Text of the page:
Mark Reckless is no longer a member of the Conservative party. Photo: Rob Stothard/Getty Images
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Land of hopeless Tories: hen parties, Harwich and a Reckless spin room slip

Plus: why the Lib Dems are paying a teenager to deliver their leaflets.

That hen party favourite, Ed Miliband, is too busy posing for selfies to visit Labour Party HQ at Brewer’s Green. His corner office is usually empty. Shadow cabinet special advisers peer longingly through the glass. Eight desks for 40 aides have them elbowing each other for space. Every day there is fierce competition to arrive first and bag a seat by leaving a jacket on the back of a chair, holiday sunlounger-style. Noses were put out of joint, my snout says, when taped messages appeared announcing that chairs had been reserved for the staff of the chief campaign strategist, Douglas Alexander. If the Paisley polls are correct, they’ll be the only seats Dougie has on 8 May.

David Cameron wasn’t happy, an informant whispers, following his TV mauling by the BBC’s newshound Andrew Marr. The grumpy fox-hunting Tory refused to share a sofa with the SNP’s Nicola Sturgeon during the usual end-of-show chat. In the past, Cameron has made a point of going into the green room to exchange pleasantries with his fellow guests. After Sunday morning’s mangling, Cam Sham departed without so much as a tally-ho. He’s a hunter who forgets his manners when cornered.

Bernard Jenkin is a Eurosceptic and a hereditary Tory MP who likes to drive around Harwich in a 4x4 blaring “Land of Hope and Glory” from his speakers. This nuisance on wheels is the son of a onetime Conservative cabinet minister. Jenkin the Younger’s noisy patriotism prompted a local Labour activist, Garry Calver, to compose a song, “Land of Hopeless Tories”, to the tune of Elgar’s original. The last two lines of the rewritten first verse – “God, we love the wealthy,/Make them wealthier yet!” – sum up Tory policy better than any speech by Ed Miliband.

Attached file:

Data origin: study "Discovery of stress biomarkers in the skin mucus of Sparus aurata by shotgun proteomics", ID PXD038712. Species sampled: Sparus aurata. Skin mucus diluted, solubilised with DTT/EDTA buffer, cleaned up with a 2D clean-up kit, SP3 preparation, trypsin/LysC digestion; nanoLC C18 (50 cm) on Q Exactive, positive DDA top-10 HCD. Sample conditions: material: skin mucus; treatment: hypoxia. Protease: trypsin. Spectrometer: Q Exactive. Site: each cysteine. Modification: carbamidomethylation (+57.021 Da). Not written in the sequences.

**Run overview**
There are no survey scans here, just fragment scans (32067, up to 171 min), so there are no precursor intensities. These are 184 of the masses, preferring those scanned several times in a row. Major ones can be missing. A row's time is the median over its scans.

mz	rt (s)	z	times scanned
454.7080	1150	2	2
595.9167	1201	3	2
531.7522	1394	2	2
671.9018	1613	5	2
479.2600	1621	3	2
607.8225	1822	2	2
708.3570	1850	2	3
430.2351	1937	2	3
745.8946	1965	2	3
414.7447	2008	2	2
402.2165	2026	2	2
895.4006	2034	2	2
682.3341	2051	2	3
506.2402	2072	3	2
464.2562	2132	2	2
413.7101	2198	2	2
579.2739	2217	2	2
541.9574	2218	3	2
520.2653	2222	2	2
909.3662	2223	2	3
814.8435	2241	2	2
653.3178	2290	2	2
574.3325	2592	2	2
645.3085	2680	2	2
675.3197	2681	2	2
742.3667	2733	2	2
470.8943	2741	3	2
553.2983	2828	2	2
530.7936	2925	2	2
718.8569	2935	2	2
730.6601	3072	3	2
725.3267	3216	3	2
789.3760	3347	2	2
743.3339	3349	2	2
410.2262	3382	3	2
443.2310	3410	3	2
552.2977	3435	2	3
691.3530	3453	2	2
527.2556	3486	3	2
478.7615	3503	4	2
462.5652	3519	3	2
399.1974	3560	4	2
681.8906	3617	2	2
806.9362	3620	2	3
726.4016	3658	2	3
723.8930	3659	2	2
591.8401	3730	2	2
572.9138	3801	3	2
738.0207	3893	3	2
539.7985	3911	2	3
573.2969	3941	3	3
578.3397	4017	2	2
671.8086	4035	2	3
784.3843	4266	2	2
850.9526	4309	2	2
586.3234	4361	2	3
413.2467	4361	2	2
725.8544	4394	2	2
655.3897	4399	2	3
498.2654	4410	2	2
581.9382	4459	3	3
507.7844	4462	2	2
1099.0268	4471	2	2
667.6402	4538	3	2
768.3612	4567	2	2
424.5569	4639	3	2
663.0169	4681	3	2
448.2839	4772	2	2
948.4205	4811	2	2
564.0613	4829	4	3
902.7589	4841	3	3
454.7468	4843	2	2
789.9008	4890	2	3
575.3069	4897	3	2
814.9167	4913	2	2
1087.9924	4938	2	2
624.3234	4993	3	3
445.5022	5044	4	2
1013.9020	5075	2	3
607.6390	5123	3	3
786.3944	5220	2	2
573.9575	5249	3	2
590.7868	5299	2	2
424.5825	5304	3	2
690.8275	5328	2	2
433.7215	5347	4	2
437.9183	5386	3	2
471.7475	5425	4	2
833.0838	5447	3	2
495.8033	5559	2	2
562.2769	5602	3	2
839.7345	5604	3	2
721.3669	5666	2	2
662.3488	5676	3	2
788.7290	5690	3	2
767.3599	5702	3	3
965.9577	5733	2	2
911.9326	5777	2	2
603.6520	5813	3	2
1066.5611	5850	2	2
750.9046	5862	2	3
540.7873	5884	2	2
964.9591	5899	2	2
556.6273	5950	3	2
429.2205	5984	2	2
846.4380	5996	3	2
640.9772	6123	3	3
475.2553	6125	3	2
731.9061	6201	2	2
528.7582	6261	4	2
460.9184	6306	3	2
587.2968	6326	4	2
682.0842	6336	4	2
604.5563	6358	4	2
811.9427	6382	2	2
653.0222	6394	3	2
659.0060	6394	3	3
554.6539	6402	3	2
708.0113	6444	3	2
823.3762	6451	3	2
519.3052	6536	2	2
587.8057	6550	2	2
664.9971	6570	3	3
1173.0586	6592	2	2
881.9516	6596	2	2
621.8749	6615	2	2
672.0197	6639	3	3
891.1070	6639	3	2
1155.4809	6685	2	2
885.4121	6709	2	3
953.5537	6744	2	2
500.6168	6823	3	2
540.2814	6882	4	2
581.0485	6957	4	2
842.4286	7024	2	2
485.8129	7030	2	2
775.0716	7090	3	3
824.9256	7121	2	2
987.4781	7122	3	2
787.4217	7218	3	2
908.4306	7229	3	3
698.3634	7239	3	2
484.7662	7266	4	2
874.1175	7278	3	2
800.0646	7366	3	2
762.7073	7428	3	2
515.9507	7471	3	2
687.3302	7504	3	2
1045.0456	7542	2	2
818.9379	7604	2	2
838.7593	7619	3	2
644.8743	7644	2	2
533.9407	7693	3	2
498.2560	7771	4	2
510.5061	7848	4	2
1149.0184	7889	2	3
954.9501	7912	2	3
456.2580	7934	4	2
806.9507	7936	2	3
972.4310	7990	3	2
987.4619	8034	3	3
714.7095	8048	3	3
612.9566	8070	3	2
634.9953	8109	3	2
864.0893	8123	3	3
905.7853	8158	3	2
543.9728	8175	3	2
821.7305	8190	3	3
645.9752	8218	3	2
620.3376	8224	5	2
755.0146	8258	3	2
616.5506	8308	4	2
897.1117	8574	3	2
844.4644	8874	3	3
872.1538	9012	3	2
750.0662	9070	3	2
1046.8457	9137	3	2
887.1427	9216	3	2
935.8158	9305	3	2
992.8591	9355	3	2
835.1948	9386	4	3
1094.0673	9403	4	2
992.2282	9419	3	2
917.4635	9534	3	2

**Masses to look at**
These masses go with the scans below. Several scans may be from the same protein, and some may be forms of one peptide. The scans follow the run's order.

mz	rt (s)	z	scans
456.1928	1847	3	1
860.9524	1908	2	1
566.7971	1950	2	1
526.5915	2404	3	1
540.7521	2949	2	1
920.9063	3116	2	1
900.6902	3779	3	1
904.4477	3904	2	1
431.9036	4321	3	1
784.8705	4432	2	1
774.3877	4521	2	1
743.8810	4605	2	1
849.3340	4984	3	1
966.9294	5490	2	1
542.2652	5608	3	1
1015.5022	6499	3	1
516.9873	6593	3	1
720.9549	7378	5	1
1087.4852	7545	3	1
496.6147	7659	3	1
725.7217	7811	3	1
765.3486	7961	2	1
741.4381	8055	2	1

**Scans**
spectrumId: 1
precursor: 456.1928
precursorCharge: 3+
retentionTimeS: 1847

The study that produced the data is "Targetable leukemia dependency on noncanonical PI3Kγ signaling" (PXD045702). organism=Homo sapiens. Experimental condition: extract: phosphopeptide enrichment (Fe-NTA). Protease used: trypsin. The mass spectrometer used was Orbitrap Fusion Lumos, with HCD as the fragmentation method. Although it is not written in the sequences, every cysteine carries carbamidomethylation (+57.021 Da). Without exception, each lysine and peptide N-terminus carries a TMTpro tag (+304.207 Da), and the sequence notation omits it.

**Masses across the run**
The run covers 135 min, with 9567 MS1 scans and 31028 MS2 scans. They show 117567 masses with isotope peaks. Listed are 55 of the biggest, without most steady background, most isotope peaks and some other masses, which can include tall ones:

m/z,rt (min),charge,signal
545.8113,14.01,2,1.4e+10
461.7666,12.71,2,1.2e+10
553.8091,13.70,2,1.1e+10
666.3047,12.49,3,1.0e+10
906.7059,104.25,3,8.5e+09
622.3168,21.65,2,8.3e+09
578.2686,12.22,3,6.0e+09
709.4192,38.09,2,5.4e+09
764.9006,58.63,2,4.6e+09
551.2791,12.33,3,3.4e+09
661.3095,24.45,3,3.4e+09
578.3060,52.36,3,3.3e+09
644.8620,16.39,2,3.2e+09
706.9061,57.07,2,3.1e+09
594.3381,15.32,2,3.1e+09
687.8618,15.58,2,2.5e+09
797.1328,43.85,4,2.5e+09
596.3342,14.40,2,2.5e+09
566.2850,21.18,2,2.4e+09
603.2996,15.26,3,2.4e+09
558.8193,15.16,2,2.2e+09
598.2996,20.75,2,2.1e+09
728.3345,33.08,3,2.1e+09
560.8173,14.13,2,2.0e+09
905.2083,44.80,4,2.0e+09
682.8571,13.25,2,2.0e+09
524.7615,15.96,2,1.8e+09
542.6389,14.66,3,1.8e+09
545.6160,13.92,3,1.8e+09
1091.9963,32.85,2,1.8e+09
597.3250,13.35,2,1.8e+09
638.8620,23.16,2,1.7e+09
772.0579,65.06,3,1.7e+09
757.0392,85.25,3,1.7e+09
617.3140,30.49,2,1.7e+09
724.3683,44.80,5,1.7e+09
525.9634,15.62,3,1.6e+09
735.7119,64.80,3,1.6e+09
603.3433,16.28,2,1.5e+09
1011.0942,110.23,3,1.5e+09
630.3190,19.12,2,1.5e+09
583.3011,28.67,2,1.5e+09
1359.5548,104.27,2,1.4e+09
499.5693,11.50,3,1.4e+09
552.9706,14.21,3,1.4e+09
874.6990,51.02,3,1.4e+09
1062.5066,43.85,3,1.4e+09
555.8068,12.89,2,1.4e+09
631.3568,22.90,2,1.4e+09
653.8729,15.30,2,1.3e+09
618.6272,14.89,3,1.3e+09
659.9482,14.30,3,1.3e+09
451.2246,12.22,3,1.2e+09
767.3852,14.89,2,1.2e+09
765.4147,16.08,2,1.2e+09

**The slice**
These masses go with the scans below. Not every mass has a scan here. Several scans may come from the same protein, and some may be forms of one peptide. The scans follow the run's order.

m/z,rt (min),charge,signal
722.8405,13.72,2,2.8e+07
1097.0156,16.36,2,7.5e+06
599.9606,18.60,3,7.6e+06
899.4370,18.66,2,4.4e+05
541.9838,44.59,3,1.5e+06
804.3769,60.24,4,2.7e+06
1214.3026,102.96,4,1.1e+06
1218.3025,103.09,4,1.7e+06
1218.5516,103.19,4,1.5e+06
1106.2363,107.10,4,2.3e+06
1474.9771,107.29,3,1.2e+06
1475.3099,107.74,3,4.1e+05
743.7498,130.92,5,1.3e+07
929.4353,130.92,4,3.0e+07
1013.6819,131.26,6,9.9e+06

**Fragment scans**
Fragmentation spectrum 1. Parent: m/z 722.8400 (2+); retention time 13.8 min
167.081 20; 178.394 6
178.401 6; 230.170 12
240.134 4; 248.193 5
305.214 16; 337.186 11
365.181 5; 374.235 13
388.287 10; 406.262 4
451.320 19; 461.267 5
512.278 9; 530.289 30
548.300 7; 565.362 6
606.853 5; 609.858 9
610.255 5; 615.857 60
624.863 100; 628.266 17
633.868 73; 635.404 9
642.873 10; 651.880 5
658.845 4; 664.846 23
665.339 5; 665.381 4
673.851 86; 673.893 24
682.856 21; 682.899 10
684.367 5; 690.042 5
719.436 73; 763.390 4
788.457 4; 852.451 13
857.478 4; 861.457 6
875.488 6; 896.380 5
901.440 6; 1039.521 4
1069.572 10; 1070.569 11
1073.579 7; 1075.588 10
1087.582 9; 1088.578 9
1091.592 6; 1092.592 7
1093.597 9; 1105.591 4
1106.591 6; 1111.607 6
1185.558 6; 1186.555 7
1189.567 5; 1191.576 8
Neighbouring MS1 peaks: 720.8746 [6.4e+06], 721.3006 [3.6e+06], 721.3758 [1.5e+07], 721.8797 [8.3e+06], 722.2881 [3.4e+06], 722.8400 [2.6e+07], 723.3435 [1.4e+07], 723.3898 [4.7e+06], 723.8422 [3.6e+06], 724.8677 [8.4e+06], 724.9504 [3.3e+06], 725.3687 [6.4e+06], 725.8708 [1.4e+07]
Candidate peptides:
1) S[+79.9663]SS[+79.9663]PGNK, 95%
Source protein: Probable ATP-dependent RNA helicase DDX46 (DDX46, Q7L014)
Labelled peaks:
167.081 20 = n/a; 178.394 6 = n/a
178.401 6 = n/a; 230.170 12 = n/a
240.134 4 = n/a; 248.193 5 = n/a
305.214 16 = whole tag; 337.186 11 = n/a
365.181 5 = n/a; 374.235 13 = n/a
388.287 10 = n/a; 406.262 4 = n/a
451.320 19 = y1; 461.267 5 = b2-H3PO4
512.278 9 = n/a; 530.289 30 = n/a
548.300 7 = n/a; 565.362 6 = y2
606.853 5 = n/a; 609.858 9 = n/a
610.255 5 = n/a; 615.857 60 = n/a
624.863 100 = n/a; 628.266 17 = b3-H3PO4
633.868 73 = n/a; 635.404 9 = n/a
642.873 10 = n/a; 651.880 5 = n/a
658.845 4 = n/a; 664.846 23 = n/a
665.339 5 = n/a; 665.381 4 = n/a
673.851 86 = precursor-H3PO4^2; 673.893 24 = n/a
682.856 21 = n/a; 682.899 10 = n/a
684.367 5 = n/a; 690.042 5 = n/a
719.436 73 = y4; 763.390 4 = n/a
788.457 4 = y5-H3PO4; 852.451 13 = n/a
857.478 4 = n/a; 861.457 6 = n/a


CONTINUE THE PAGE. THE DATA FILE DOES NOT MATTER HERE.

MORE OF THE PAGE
The Lib Dems’ collapse in Hornsey and Wood Green has forced the Yellow Bellies into paying kids to deliver election propaganda for Lynne Featherstone. One former leafleter said she refused to distribute pamphlets after the Lib Dumbs jumped into bed with the Tories in 2010. Instead, the party pays her teenage son £10 for a little more than an hour’s work filling letter boxes. When the party claims that opportunity is at the heart of its manifesto, in north London it means the chance to earn pocket money handling rotten goods.

In the spin room at the Cameronless five-way TV debate, the defector from the Tories to Ukip Mark Reckless referred to the Conservatives as “us”. It was a telling slip of the tongue. It’s been a similarly tricky campaign for Jeremy Hunt. Asked if he was spinning for an absent Cameron, the Health Secretary replied, “Yes,” before quickly correcting himself: “No, I’m telling the truth.” Pull the other one.

Kevin Maguire is the associate editor (politics) of the Daily Mirror

Kevin Maguire is Associate Editor (Politics) on the Daily Mirror and author of our Commons Confidential column on the high politics and low life in Westminster. An award-winning journalist, he is in frequent demand on television and radio and co-authored a book on great parliamentary scandals. He was formerly Chief Reporter on the Guardian and Labour Correspondent on the Daily Telegraph.

This article first appeared in the 24 April 2015 issue of the New Statesman, What does England want?